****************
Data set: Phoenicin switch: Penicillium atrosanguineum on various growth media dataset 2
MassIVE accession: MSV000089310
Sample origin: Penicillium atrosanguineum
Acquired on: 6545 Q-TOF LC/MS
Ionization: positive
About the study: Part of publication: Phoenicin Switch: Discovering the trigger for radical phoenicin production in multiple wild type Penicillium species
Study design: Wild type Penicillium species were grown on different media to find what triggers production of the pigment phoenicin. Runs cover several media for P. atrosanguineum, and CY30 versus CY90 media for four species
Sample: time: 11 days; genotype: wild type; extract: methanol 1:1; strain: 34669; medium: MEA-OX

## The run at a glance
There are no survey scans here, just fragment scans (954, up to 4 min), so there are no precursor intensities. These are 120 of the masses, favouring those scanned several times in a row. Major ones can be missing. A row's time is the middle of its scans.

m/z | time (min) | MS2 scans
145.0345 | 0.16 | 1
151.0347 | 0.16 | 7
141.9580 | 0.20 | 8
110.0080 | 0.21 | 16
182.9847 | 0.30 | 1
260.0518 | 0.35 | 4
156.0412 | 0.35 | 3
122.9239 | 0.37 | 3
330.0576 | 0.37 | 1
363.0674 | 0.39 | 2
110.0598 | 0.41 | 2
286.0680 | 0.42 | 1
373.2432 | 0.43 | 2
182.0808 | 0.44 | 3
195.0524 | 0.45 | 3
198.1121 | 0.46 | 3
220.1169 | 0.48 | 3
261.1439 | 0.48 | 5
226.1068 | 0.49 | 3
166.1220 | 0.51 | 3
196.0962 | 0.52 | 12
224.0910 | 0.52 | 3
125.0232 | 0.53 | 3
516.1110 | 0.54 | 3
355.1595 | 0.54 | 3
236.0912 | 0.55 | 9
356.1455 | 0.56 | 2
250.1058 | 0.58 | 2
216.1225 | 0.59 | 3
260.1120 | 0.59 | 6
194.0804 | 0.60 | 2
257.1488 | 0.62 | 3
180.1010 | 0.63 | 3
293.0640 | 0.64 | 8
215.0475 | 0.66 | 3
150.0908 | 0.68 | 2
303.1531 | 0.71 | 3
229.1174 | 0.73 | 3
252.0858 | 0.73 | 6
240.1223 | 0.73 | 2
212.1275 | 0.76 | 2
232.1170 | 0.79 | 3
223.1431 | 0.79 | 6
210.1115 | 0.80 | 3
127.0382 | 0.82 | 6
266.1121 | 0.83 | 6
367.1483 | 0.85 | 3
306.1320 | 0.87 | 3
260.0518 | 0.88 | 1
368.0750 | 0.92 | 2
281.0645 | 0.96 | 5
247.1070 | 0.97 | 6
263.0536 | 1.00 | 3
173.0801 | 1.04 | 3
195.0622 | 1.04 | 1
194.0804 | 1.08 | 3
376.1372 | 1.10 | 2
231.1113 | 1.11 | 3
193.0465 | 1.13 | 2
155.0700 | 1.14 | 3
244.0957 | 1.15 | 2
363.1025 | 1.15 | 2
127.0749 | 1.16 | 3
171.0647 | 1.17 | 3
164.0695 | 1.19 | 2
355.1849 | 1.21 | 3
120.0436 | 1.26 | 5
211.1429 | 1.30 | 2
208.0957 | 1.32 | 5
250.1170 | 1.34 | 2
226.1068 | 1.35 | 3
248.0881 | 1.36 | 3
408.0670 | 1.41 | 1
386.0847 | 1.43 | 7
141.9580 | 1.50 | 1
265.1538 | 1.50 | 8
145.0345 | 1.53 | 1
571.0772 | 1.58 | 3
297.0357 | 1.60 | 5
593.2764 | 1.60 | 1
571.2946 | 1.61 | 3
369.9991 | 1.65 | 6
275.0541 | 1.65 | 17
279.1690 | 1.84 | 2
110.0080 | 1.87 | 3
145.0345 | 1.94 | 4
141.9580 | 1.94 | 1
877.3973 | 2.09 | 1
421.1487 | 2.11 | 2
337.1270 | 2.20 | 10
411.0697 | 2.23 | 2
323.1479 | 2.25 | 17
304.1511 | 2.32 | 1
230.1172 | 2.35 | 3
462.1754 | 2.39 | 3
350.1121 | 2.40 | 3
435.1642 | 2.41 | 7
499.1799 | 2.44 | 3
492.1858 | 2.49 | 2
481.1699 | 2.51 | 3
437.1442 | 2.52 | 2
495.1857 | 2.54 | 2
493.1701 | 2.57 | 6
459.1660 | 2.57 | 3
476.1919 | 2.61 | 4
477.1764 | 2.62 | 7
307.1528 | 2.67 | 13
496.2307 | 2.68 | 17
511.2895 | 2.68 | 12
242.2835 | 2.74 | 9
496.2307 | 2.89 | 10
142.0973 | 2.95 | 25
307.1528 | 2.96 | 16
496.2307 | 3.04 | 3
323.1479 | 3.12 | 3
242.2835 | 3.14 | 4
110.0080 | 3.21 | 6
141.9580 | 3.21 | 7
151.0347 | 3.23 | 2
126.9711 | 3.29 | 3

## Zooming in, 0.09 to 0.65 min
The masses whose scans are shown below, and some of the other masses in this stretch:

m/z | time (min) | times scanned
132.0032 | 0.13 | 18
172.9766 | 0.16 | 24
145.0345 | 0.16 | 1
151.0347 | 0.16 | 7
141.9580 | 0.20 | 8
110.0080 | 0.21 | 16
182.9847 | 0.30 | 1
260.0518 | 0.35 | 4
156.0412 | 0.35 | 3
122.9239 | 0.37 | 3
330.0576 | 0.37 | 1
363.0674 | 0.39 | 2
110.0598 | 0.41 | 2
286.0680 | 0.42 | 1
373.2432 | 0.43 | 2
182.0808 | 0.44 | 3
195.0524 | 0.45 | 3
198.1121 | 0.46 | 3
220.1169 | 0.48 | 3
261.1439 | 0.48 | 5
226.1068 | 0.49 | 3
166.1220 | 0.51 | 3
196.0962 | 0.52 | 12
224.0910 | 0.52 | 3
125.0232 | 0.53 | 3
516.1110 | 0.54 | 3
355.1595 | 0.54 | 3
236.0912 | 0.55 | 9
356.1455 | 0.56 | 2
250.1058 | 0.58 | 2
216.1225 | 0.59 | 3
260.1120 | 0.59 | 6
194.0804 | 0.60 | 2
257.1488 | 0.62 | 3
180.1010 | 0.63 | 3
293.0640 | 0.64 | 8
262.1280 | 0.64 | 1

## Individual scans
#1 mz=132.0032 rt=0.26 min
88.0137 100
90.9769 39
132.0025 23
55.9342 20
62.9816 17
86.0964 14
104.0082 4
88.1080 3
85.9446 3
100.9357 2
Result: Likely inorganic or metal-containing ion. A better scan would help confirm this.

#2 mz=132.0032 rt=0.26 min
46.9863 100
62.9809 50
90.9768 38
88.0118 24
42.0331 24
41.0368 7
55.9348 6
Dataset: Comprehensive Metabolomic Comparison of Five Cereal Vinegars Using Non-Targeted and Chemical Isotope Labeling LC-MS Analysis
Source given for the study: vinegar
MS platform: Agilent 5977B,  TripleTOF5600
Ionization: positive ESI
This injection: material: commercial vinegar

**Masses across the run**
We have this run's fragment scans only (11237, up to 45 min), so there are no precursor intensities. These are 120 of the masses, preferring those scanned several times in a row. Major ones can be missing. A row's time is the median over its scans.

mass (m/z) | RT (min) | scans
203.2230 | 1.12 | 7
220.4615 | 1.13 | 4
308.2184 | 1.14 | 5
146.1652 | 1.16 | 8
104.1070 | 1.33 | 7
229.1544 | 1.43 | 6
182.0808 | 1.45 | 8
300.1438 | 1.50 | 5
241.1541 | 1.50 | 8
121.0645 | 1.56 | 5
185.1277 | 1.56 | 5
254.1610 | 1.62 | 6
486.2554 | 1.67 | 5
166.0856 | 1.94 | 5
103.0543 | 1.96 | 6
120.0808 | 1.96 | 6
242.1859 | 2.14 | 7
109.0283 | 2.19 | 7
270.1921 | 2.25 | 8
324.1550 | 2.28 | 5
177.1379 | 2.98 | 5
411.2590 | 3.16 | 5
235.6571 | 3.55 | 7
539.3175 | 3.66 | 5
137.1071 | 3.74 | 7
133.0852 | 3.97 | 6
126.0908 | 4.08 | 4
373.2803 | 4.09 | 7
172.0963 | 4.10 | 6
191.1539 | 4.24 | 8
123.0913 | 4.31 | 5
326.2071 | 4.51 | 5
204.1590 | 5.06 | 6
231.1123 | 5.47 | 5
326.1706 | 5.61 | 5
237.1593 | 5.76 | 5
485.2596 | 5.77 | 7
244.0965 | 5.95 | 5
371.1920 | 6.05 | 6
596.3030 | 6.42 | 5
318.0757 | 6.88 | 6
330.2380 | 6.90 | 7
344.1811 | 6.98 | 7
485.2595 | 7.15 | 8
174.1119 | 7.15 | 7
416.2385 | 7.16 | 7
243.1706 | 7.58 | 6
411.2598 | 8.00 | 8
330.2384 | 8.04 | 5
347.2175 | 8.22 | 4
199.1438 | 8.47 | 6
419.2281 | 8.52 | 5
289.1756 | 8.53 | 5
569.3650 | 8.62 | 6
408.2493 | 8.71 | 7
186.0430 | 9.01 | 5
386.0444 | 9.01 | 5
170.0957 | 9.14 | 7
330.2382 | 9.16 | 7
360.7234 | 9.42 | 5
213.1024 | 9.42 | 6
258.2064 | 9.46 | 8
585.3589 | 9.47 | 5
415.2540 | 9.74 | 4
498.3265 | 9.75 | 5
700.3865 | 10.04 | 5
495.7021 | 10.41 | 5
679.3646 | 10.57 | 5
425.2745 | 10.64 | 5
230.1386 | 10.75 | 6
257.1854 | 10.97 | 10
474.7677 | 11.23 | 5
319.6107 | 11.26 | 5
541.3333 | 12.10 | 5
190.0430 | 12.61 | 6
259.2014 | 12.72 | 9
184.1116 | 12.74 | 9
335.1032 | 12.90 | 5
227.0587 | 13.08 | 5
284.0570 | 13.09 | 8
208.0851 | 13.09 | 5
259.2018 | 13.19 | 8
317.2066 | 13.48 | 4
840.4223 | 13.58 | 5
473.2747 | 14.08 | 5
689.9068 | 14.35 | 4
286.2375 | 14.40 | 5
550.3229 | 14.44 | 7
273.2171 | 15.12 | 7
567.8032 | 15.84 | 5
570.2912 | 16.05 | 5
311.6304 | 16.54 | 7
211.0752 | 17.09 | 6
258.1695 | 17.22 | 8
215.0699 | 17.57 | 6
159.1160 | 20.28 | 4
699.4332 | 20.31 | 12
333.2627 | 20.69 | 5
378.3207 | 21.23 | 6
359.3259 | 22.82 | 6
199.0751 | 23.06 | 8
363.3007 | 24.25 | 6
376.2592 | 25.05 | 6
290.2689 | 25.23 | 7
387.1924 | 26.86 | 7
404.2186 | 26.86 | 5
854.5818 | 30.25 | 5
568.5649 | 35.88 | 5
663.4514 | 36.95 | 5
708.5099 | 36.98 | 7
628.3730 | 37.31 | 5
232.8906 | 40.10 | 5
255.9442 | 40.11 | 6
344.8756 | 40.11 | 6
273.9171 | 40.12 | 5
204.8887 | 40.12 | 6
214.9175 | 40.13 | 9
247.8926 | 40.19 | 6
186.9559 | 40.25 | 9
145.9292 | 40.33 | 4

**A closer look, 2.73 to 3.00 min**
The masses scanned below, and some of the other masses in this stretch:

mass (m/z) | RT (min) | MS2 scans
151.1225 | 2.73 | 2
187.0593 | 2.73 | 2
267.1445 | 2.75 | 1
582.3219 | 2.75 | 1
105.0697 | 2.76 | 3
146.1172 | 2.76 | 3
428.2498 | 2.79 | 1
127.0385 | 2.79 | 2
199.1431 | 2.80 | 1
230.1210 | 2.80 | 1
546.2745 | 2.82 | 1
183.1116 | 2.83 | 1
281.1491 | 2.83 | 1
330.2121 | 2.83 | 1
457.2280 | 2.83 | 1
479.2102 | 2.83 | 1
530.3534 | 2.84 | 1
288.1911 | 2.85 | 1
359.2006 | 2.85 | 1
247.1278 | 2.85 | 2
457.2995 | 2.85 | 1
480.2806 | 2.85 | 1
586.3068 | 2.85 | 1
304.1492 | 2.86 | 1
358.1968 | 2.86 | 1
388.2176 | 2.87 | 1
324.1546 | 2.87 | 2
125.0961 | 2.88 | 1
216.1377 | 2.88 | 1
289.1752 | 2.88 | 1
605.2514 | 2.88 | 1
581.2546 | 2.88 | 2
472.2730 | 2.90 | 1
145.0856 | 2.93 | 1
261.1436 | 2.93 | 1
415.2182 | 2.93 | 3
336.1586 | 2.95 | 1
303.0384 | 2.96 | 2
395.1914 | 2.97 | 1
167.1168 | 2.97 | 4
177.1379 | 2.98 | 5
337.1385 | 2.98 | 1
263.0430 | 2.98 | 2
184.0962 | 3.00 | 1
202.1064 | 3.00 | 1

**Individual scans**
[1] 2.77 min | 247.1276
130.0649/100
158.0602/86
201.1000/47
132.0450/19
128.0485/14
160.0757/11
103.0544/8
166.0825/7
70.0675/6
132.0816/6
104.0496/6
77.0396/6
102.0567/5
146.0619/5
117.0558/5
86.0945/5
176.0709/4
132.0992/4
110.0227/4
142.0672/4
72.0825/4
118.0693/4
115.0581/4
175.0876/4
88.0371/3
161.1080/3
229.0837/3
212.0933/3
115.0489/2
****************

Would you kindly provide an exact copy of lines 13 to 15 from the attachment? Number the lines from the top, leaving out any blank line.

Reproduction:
151.0347 | 0.16 | 7
141.9580 | 0.20 | 8
110.0080 | 0.21 | 16